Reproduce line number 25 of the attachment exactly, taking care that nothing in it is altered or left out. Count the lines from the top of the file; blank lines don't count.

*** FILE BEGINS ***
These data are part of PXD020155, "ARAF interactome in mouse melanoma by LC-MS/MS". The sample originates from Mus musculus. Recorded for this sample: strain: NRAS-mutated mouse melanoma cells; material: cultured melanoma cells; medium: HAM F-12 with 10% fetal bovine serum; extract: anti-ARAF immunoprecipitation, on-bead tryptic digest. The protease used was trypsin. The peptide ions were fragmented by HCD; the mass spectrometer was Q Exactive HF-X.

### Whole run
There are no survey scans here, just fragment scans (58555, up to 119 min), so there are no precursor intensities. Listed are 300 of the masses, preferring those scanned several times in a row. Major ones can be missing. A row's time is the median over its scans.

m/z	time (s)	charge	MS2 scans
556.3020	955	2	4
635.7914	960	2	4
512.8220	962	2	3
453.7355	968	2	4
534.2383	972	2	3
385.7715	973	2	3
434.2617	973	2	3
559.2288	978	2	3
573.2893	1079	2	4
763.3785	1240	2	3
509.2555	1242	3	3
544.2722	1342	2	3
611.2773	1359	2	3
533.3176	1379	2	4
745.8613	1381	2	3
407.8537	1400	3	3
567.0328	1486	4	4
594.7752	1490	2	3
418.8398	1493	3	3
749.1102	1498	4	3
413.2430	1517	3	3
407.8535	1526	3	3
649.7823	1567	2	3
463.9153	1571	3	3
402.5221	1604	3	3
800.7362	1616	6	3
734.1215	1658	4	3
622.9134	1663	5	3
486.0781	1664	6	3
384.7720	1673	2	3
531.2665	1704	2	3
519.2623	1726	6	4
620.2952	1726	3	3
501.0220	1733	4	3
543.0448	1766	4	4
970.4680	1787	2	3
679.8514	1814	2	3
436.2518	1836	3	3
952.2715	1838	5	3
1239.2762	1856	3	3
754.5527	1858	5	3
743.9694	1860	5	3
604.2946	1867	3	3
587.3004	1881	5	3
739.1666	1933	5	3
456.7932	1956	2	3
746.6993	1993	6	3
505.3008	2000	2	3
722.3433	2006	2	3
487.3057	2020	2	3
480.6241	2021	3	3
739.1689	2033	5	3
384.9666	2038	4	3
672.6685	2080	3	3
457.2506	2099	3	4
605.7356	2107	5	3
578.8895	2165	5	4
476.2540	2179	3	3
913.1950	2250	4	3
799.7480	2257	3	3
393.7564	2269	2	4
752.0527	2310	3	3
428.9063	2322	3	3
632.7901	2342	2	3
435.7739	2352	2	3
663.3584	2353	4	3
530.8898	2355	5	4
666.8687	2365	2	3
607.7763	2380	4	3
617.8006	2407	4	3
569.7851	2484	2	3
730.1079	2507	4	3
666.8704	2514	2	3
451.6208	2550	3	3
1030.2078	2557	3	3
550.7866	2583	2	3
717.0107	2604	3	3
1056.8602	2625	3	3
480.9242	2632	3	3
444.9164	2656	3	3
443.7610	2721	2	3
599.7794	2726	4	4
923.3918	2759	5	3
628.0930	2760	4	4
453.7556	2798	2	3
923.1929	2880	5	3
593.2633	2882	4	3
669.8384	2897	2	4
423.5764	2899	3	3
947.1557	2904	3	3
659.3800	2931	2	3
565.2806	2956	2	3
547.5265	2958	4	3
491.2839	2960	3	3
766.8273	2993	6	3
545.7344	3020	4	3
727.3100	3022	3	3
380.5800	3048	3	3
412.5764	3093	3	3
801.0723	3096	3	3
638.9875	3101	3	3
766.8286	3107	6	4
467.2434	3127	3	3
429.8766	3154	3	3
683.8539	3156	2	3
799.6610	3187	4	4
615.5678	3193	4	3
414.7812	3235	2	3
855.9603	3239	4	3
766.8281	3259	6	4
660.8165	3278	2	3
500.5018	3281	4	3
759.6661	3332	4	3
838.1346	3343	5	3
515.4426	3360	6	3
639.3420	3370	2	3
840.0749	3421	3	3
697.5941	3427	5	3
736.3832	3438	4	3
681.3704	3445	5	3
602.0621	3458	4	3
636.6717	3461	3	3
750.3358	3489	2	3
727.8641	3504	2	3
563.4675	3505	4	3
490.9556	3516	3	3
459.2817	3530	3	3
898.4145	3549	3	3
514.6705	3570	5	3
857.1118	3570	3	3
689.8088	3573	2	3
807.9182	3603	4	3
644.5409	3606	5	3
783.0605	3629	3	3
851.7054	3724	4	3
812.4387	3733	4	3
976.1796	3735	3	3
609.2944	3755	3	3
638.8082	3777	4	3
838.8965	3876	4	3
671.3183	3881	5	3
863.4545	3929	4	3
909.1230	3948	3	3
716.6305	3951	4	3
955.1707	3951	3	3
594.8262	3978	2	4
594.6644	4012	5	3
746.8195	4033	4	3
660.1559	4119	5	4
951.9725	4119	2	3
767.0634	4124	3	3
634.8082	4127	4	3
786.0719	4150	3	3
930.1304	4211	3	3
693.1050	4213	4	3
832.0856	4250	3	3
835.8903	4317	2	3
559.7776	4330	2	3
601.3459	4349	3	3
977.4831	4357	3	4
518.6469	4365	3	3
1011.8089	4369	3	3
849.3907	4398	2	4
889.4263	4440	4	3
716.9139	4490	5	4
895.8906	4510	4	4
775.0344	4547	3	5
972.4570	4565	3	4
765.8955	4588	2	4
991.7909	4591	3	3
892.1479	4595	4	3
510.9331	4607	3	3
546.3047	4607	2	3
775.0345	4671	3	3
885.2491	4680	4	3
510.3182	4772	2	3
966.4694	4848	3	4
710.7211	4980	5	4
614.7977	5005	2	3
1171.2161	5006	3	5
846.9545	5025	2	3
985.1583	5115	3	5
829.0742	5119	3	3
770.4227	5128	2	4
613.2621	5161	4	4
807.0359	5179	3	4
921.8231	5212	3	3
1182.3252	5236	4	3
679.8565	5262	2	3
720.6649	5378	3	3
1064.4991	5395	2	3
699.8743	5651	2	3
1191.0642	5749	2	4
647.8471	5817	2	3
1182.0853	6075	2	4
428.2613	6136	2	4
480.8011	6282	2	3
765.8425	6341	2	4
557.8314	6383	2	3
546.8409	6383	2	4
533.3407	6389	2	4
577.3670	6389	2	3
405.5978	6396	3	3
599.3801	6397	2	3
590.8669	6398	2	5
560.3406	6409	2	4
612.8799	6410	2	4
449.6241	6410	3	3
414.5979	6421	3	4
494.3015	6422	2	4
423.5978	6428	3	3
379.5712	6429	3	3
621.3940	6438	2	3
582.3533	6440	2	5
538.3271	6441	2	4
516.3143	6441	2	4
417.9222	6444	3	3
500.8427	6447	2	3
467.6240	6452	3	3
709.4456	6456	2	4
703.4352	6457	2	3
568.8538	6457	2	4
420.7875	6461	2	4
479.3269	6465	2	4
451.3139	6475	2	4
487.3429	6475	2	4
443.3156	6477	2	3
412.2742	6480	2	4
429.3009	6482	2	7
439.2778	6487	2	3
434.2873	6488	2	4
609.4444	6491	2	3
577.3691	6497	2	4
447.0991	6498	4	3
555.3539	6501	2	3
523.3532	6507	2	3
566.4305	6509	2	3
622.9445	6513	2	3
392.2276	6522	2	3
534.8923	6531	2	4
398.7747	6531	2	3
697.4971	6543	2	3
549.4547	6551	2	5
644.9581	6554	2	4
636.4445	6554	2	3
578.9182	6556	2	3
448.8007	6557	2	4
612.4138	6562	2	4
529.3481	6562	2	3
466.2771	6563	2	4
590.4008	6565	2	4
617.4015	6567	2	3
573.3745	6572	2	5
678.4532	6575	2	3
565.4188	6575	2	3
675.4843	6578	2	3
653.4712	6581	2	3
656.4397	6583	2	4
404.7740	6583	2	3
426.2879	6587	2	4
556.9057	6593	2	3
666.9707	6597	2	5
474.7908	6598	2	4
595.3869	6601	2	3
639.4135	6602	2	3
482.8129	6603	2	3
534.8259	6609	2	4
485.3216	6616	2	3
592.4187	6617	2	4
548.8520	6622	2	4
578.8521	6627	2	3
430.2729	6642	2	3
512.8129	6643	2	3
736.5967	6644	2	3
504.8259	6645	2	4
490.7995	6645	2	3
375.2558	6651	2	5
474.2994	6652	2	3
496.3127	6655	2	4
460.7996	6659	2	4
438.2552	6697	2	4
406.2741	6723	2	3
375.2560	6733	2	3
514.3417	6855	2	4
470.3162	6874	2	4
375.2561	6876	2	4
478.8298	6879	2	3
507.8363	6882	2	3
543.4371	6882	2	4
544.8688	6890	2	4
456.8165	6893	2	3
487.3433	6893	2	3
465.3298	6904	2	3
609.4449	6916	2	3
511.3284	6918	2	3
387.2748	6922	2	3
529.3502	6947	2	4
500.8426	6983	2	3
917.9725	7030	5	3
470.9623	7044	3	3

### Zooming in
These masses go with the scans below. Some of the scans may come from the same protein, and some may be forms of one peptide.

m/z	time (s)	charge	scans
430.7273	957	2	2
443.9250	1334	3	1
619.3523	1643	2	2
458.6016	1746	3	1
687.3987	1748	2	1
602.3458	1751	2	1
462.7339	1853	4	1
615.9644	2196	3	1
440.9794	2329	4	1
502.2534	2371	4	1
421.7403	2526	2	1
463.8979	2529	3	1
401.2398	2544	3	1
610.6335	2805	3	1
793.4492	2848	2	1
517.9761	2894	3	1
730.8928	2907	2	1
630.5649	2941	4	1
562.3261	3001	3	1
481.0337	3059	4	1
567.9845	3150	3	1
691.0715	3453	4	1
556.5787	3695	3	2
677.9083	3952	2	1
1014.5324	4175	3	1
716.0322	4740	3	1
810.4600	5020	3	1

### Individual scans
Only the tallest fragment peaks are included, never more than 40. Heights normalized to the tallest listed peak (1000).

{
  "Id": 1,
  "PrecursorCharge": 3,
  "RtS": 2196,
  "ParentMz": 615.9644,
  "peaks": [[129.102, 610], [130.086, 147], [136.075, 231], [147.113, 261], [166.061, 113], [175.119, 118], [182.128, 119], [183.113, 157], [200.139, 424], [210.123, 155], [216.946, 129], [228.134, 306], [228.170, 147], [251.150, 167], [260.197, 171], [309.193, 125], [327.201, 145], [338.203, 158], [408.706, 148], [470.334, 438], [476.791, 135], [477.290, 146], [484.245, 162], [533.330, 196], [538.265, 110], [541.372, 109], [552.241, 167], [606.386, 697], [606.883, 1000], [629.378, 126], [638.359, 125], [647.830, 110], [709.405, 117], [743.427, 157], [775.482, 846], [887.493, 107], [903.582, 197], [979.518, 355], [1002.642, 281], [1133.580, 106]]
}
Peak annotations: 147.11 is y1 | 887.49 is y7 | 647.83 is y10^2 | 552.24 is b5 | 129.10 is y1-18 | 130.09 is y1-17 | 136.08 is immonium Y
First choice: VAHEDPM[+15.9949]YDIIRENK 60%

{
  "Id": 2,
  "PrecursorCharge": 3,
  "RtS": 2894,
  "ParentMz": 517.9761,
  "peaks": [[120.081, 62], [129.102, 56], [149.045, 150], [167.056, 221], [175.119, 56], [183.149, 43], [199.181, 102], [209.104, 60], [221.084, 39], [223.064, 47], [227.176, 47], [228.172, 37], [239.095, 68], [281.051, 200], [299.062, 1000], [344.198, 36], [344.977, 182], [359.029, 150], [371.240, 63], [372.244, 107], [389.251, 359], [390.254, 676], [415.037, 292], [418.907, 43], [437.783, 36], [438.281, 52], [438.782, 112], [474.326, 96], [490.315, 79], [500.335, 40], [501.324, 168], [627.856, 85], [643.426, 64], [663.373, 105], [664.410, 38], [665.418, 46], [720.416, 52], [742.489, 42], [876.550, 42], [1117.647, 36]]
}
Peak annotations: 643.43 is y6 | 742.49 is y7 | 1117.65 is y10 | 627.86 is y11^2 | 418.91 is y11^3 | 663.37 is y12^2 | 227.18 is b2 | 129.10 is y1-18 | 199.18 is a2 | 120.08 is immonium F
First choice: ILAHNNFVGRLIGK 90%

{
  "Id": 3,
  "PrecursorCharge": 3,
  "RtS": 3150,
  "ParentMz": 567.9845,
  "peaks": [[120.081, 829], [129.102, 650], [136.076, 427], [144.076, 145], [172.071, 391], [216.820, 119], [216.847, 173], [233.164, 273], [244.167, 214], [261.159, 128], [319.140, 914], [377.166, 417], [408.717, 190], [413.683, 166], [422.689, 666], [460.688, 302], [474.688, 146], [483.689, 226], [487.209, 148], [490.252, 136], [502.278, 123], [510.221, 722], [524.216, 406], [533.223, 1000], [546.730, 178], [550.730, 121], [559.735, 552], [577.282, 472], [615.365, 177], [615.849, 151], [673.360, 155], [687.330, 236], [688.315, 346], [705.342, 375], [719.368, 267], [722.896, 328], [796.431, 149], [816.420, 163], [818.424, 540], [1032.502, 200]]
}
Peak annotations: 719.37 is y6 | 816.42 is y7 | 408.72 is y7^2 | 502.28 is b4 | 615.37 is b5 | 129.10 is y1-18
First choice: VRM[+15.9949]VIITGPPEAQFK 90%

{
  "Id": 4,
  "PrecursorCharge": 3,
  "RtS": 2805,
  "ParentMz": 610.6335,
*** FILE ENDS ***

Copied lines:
413.2430	1517	3	3